Hb H hydrops foetalis syndrome: a case report and review of literature

Authors

  • Fred Lorey,

    1. Genetic Disease Branch,
      California Department of Health Services, Berkeley, CA, USA,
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  • Pimlak Charoenkwan,

    1. Provincial Haemoglobinopathy Laboratory,
      and Department of Pathology and Molecular Medicine, McMaster University Faculty of Health Sciences, Hamilton, ON, Canada,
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    • *

      Present address: Hospital for Sick Children, Toronto, ON, Canada.

  • H. Ewa Witkowska,

    1. Children's Hospital Oakland Research Institute, Oakland, and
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    • Present address: Applied Biosystems, Foster City, CA, USA.

  • John Lafferty,

    1. Provincial Haemoglobinopathy Laboratory,
      and Department of Pathology and Molecular Medicine, McMaster University Faculty of Health Sciences, Hamilton, ON, Canada,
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  • Margaret Patterson,

    1. Provincial Haemoglobinopathy Laboratory,
      and Department of Pathology and Molecular Medicine, McMaster University Faculty of Health Sciences, Hamilton, ON, Canada,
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  • Barry Eng,

    1. Provincial Haemoglobinopathy Laboratory,
      and Department of Pathology and Molecular Medicine, McMaster University Faculty of Health Sciences, Hamilton, ON, Canada,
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  • John S. Waye,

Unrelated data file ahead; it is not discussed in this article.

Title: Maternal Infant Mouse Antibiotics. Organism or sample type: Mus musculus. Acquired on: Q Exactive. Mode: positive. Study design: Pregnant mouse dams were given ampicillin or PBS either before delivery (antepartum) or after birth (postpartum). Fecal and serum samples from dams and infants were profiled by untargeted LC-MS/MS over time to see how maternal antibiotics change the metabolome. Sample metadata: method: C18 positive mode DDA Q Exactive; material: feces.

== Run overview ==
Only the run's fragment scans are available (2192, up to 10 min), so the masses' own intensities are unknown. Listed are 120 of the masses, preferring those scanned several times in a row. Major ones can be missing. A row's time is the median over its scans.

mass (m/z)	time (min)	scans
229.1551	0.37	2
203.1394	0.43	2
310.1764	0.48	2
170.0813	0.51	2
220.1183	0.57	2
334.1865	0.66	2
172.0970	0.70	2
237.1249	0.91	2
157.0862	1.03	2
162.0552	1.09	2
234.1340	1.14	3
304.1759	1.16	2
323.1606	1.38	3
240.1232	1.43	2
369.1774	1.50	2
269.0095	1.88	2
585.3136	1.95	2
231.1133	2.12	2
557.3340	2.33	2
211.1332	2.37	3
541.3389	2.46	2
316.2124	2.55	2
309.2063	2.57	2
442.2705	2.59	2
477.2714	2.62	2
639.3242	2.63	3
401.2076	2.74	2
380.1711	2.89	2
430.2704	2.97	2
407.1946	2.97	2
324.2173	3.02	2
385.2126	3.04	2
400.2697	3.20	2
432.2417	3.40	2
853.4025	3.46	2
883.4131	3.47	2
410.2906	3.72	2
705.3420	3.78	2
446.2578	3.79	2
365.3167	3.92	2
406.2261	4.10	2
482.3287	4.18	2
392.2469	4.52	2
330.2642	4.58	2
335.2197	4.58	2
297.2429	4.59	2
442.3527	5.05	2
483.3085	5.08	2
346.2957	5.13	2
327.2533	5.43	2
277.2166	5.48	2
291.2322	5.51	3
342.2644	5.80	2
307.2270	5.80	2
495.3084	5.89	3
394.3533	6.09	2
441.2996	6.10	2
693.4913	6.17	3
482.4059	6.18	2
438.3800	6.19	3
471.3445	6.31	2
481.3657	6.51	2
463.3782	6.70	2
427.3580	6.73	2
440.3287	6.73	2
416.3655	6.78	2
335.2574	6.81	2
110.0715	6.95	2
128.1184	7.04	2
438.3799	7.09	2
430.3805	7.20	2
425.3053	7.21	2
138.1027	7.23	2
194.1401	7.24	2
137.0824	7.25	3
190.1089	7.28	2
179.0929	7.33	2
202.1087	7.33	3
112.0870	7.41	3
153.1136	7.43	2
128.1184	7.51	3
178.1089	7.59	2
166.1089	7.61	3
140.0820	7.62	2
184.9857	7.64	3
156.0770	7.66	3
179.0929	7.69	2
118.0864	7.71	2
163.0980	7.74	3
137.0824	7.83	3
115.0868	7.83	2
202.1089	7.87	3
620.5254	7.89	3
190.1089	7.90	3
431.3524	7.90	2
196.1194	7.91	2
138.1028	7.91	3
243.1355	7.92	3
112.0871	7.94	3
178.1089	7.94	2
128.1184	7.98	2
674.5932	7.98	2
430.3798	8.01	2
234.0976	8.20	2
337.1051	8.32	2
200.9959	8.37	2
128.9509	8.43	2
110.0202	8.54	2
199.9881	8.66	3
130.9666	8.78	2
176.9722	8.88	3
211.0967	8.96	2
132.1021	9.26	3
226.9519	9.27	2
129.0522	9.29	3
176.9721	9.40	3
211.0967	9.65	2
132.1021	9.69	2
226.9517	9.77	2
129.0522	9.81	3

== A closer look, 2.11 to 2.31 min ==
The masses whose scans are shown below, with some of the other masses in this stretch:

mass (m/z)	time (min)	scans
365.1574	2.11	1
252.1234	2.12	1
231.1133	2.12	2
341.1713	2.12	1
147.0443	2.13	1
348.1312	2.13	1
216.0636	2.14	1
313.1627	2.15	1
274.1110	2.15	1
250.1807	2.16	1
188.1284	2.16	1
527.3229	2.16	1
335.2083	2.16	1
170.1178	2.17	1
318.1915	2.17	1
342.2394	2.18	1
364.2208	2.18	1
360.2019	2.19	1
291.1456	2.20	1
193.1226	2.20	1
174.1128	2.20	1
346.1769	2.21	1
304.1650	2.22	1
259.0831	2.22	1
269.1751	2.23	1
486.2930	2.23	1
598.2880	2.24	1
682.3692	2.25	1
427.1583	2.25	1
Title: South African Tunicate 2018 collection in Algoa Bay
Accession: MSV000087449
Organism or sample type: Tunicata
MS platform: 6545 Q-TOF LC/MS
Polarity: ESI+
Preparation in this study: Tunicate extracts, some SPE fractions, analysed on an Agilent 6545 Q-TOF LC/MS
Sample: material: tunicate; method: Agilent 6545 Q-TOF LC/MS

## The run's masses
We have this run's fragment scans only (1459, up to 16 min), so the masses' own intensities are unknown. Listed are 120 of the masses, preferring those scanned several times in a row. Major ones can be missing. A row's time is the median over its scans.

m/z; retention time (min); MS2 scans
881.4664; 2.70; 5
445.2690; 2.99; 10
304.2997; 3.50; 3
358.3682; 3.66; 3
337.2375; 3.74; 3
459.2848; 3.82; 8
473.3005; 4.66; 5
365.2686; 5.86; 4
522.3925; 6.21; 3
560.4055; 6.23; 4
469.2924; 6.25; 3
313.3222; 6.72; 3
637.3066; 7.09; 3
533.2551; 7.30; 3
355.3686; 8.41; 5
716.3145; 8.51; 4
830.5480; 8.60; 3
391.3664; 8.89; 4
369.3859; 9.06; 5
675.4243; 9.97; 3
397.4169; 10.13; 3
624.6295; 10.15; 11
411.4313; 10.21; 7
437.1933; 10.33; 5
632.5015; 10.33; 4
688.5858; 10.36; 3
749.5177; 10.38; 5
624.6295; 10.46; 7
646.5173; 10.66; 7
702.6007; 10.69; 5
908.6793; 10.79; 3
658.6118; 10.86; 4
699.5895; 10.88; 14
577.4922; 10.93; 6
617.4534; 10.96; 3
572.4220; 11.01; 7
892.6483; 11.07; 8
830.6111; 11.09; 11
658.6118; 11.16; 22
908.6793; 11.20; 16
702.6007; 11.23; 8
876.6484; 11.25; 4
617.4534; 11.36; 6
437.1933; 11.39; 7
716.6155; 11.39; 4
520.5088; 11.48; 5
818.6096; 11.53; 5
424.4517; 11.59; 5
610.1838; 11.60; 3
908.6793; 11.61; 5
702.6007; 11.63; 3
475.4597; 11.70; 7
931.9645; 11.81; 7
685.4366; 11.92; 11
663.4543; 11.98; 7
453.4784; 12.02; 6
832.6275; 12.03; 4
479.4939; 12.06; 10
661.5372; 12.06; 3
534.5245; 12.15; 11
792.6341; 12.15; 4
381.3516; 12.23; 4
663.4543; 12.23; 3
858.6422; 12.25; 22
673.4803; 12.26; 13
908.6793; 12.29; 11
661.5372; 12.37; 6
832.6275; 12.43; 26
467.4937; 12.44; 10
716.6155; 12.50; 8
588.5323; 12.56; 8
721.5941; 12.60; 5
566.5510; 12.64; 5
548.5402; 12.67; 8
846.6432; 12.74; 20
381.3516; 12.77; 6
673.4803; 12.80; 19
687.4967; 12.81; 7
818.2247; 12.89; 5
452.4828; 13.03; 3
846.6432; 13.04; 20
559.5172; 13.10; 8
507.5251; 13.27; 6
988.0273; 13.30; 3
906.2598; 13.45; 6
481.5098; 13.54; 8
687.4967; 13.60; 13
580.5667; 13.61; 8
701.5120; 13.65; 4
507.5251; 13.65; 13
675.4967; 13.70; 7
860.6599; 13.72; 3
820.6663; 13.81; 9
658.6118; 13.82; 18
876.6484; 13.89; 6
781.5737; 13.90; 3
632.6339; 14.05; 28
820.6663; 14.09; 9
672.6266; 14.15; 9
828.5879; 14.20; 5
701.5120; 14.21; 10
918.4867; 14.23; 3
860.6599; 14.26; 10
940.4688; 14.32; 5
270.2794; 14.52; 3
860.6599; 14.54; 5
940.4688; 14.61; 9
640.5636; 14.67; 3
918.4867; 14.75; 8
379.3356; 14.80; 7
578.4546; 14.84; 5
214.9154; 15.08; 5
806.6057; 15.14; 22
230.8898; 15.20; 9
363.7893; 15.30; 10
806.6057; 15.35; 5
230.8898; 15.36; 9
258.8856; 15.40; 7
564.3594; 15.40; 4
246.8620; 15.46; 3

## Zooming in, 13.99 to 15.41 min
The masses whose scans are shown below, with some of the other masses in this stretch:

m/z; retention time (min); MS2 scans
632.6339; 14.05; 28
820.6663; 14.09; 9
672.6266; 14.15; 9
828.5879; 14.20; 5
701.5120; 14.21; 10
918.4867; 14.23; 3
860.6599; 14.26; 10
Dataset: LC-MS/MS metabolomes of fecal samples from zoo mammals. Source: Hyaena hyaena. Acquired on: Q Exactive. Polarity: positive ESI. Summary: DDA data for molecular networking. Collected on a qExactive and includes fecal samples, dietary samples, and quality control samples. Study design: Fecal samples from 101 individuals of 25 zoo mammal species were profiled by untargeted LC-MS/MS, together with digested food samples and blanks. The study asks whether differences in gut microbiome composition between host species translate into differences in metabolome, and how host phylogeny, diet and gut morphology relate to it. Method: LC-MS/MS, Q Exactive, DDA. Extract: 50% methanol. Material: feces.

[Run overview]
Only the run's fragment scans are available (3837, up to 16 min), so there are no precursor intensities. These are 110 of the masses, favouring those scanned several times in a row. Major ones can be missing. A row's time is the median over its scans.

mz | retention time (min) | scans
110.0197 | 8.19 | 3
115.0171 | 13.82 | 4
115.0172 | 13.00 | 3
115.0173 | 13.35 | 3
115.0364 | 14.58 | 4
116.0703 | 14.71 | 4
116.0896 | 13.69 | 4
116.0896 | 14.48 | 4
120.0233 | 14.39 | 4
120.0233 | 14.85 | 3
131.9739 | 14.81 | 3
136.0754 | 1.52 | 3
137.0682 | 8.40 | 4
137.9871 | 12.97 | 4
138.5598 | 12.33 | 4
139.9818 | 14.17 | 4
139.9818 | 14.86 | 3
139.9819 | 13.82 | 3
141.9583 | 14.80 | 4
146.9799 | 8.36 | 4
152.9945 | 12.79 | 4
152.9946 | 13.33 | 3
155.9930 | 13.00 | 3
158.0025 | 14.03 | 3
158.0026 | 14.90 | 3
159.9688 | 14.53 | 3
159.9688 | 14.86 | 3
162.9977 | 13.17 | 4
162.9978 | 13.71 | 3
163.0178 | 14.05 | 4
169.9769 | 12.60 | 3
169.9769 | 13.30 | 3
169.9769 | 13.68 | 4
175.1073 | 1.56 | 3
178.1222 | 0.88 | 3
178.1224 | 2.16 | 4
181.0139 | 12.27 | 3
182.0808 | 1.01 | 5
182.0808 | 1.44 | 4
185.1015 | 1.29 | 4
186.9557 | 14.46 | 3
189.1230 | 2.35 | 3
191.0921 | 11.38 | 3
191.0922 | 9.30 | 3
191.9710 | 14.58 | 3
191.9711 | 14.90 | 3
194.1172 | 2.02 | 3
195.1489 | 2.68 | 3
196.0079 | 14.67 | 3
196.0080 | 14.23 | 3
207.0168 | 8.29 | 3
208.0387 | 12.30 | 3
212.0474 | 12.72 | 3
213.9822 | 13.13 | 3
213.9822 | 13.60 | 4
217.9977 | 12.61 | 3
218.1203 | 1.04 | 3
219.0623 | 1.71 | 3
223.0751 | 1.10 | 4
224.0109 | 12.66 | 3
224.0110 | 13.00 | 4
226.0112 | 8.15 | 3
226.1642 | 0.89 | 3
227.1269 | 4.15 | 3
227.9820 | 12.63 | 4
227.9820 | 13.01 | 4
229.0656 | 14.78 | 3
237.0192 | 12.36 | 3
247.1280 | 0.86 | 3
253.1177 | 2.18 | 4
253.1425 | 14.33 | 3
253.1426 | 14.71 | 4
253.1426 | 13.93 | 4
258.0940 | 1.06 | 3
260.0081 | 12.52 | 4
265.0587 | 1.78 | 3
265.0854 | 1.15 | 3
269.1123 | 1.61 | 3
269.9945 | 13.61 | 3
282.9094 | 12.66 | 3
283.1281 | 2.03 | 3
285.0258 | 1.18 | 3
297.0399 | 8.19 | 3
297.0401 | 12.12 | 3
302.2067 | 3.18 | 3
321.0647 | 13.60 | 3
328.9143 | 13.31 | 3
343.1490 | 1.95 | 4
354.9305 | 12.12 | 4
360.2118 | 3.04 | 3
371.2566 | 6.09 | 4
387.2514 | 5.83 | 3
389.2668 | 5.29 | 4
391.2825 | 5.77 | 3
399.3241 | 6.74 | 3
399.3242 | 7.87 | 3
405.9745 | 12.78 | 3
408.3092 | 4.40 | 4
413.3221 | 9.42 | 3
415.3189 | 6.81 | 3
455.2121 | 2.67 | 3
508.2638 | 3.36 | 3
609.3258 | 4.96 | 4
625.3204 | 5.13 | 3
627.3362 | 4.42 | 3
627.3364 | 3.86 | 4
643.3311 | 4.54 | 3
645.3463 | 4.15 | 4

1. Provincial Haemoglobinopathy Laboratory,
      and Department of Pathology and Molecular Medicine, McMaster University Faculty of Health Sciences, Hamilton, ON, Canada,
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  • Jerry Z. Finklestein,

    1. Memorial Miller Children's Hospital,
      Long Beach and Department of Paediatrics, University of California at Los Angeles, Los Angeles, CA, USA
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  • David H. K. Chui

    1. Provincial Haemoglobinopathy Laboratory,
      and Department of Pathology and Molecular Medicine, McMaster University Faculty of Health Sciences, Hamilton, ON, Canada,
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David H.K. Chui, MD, Department of Pathology and Molecular Medicine, Room 2N31, McMaster University Medical Centre, 1200 Main Street West, Hamilton, ON L8N 3Z5, Canada. E-mail: chuid@mcmaster.ca

Abstract

Haemoglobin H (Hb H) disease is caused by deletion or inactivation of three α-globin genes, leaving only one intact and active α-globin gene. People with Hb H disease usually have moderate anaemia, but are generally thought to be asymptomatic. Some Hb H disease patients require transfusions, and there are reports of fetuses with Hb H disease who have severe anaemia in utero resulting in fatal hydrops foetalis syndrome. We now report a case of Hb H hydrops foetalis syndrome, caused by the inheritance of a hitherto novel α-globin gene point mutation (codon 35 TCC→CCC or Serine→Proline) and an α-thalassaemia deletion of the Filipino type removing all ζ-α-globin genes on the other chromosome 16. The infant was delivered prematurely because of pericardial effusion and fetal distress, and was found to have severe anaemia and congenital anomalies. A review of the relevant literature on this syndrome is presented, and serves to underscore the phenotypic variations of Hb H disease and the need for surveillance for this condition among newborns and genetic counselling in communities with a high proportion of at-risk populations.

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